Slightly more than 140 characters about design, written to temporarily distract myself from thinking about a term paper.

When you start talking about a web project in front of an empty whiteboard, how do you start filling the empty space?

Do you draw sketches of pages? Do you draw entity relationship diagrams, data flow diagrams, lists of high level requirements or system diagrams? Do you fill the empty space with sticky notes to make storyboards? Do you do something else, or all of the above? Does it depend on your audience?

Over time I feel like I’ve developed a real preference for (or perhaps a bad habit of) sketching the web pages themselves. This is a bit weird because, as you can tell from this website, I’m not a designer. I see myself as a software developer…although honestly these days I’m more a student of the archive who happens to dabble in software development. Hey, it’s a good life.

At any rate, it would be much more natural for me to talk about the data that’s on hand, or the data we want to have on hand, entity relationships, modeling, flows, databases, formats, standards, frameworks, indexes, APIs, URL patterns, etc. So why do I have this preference for bad drawings of the pages we’d like to have?

Part of it comes from the agile brainwashing experience I’ve had, where you put something barely working in front of a mostly underwhelmed person who wants the thing already, in order to get feedback, figure out how to improve what you have, and what to do next. Individuals and interactions over processes and tools.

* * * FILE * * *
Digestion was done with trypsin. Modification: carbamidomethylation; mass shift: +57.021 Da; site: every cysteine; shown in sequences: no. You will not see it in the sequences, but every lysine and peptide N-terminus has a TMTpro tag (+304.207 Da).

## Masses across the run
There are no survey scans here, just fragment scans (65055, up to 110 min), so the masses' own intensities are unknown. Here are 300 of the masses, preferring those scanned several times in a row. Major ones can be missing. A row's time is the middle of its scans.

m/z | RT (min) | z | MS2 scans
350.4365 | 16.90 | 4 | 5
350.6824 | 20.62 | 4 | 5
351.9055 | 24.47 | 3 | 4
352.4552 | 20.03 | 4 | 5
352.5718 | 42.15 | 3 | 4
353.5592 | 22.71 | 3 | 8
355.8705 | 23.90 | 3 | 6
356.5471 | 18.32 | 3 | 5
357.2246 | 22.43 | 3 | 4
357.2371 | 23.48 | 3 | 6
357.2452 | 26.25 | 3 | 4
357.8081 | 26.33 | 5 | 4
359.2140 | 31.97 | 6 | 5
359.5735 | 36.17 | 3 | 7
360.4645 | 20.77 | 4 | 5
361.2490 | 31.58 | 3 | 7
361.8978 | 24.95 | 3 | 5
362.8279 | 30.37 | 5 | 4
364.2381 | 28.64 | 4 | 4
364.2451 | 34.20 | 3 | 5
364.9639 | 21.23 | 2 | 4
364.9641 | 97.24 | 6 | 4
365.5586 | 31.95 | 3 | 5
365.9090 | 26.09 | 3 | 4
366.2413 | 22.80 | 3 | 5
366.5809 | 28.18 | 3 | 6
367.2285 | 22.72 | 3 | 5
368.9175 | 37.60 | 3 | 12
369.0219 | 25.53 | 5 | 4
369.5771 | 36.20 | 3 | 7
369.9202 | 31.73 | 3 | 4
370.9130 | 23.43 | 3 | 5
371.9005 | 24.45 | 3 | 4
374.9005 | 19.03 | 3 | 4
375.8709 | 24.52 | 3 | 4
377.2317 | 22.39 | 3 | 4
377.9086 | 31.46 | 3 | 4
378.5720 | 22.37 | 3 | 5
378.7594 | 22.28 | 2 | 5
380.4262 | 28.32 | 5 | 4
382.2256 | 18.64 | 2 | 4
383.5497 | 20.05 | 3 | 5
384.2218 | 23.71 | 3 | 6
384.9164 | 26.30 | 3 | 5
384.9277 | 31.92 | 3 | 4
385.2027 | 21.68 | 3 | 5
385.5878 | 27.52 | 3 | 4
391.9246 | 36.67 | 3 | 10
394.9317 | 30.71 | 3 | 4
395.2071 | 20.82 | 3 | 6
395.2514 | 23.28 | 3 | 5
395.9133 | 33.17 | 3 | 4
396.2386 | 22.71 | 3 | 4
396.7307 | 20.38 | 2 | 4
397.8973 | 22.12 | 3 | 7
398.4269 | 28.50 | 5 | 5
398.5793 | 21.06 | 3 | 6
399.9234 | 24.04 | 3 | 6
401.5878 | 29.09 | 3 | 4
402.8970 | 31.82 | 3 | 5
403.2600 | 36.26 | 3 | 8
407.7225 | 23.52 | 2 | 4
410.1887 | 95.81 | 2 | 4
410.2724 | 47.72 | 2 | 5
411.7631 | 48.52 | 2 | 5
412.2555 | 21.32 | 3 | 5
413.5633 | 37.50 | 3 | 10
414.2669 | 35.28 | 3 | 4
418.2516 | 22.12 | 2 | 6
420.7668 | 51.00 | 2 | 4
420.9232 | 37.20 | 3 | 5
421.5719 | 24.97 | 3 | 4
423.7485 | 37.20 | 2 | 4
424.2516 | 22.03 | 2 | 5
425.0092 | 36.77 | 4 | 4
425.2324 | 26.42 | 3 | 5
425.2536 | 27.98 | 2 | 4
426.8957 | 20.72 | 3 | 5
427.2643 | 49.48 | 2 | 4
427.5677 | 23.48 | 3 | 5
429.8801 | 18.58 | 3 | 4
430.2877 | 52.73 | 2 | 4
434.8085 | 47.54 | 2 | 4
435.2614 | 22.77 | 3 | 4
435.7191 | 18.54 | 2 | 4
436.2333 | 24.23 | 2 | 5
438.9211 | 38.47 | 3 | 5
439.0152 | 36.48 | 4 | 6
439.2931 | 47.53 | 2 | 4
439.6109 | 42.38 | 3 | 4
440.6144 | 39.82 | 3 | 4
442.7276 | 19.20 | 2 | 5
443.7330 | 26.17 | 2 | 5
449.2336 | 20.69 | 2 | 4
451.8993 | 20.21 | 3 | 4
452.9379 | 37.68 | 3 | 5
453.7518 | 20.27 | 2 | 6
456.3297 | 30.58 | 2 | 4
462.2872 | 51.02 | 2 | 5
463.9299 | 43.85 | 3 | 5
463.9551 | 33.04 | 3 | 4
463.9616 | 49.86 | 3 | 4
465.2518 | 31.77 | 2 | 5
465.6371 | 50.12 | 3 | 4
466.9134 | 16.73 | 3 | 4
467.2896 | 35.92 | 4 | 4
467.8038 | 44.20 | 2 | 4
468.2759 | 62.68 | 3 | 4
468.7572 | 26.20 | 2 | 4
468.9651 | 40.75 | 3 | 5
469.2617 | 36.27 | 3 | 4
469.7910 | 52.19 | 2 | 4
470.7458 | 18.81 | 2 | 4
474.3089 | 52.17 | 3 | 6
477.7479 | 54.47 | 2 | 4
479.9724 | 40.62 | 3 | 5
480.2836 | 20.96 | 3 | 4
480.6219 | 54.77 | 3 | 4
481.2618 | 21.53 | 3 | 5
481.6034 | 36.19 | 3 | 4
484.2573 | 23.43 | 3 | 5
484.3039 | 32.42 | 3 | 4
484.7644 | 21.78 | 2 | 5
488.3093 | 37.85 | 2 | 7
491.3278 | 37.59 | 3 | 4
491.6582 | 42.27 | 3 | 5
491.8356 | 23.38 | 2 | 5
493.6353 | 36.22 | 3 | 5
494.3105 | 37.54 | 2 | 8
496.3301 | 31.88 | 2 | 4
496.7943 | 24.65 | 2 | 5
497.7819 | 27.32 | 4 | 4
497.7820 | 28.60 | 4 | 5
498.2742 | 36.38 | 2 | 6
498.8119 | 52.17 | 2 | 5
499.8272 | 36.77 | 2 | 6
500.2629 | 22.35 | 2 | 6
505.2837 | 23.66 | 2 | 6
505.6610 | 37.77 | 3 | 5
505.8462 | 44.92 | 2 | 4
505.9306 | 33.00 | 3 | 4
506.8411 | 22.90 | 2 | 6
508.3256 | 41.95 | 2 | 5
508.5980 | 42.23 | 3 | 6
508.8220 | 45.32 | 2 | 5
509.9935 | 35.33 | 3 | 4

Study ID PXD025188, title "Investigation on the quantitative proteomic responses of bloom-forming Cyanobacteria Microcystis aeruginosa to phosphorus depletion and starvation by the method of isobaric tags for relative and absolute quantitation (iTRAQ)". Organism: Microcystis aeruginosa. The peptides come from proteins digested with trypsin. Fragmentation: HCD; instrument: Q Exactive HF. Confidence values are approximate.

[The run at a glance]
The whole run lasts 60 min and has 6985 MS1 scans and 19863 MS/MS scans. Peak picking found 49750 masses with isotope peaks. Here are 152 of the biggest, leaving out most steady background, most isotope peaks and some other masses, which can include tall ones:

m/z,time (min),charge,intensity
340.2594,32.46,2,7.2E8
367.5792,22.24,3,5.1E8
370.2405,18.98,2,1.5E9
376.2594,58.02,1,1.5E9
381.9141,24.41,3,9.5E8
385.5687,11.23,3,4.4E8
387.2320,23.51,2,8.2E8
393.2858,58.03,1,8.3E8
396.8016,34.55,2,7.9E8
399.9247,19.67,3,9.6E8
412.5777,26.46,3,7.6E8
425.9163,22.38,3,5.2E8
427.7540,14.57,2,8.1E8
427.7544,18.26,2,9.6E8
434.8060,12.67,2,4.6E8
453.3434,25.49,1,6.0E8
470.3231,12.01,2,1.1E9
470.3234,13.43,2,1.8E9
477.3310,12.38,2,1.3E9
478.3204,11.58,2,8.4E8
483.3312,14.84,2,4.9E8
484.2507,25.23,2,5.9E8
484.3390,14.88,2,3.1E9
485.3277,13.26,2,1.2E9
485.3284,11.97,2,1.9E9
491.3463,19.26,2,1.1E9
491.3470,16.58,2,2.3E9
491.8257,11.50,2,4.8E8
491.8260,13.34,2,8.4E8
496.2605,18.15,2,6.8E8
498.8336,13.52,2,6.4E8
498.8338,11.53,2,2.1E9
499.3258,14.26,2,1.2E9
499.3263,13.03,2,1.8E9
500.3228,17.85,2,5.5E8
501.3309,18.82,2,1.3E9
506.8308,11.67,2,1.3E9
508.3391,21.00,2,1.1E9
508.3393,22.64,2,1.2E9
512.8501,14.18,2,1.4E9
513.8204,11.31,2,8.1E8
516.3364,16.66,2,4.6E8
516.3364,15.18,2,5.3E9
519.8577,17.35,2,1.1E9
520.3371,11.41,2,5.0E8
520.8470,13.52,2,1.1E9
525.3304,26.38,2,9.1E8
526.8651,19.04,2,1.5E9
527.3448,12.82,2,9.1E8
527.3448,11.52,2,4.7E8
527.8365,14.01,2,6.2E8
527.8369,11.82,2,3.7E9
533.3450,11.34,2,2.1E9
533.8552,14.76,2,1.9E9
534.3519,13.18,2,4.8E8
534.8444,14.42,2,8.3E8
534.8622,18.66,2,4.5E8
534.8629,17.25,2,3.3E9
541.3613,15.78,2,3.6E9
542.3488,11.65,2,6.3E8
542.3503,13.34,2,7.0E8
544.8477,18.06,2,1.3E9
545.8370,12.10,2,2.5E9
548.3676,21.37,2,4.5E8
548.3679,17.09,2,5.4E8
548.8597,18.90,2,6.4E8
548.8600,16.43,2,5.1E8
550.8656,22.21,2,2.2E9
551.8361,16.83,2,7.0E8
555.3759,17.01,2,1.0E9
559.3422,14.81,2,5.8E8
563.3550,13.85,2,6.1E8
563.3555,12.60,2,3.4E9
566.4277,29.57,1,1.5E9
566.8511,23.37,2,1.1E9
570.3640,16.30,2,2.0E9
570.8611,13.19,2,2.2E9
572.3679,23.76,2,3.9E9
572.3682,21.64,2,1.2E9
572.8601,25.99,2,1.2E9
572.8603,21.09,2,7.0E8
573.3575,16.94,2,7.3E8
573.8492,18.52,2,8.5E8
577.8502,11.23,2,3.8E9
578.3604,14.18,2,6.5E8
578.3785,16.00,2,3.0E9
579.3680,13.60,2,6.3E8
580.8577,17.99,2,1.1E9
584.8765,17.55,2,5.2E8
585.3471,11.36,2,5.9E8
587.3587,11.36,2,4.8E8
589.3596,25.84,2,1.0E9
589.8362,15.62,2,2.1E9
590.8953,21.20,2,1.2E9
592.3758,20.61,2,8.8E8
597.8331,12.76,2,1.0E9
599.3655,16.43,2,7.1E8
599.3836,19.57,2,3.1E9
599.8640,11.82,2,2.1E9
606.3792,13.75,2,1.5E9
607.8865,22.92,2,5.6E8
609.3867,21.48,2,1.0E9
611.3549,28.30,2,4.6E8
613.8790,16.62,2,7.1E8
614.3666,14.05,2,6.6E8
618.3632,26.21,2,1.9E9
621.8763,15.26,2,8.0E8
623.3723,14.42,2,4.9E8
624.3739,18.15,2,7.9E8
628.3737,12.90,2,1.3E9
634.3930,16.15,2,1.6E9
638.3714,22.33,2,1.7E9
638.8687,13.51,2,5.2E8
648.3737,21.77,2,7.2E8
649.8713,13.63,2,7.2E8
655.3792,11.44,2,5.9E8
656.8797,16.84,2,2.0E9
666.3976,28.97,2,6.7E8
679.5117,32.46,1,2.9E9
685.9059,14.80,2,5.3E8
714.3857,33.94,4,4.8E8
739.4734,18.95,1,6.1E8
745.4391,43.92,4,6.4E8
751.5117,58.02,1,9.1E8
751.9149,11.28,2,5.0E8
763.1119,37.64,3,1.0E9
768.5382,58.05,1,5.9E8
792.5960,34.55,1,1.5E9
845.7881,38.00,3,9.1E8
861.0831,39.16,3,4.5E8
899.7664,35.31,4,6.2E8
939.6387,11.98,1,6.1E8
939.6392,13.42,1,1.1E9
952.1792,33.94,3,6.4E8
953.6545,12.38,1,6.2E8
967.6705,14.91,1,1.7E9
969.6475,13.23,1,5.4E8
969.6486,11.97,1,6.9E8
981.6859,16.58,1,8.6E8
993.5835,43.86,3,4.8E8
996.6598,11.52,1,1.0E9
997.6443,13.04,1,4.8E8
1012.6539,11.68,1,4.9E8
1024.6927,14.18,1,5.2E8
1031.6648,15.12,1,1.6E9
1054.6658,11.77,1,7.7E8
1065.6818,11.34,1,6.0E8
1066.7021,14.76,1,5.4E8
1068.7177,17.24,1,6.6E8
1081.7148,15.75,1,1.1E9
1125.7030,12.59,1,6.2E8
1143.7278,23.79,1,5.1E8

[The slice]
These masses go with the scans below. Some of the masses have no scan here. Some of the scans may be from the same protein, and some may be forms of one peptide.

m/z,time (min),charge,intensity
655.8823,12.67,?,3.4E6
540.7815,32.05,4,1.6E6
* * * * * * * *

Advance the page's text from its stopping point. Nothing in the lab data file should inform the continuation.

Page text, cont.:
The main challenge here is finding the right individuals who are willing to spend enough time being underwhelmed to imagine something better, and to help design the thing. But really it’s more than just agile.

I think the reason why I prefer bad sketches of pages over all the technical details is because of who they privilege. These pictures of pages privilege the people who will be interacting with the thing that is being built. The developer who gets to go in and make lots of implementation decisions has enough privilege. The conversation about what the application needs to do is what’s important. What, not how. The developer needs to be decentered and the work needs to be humanized.

Websites are used by people. Hopefully someday your website is going to be used by people. Who are those people and how can they help you make this thing? When you’ve got an emtpy whiteboard try to start by drawing the thing that doesn’t exist yet, and talking about it. See where things go from there.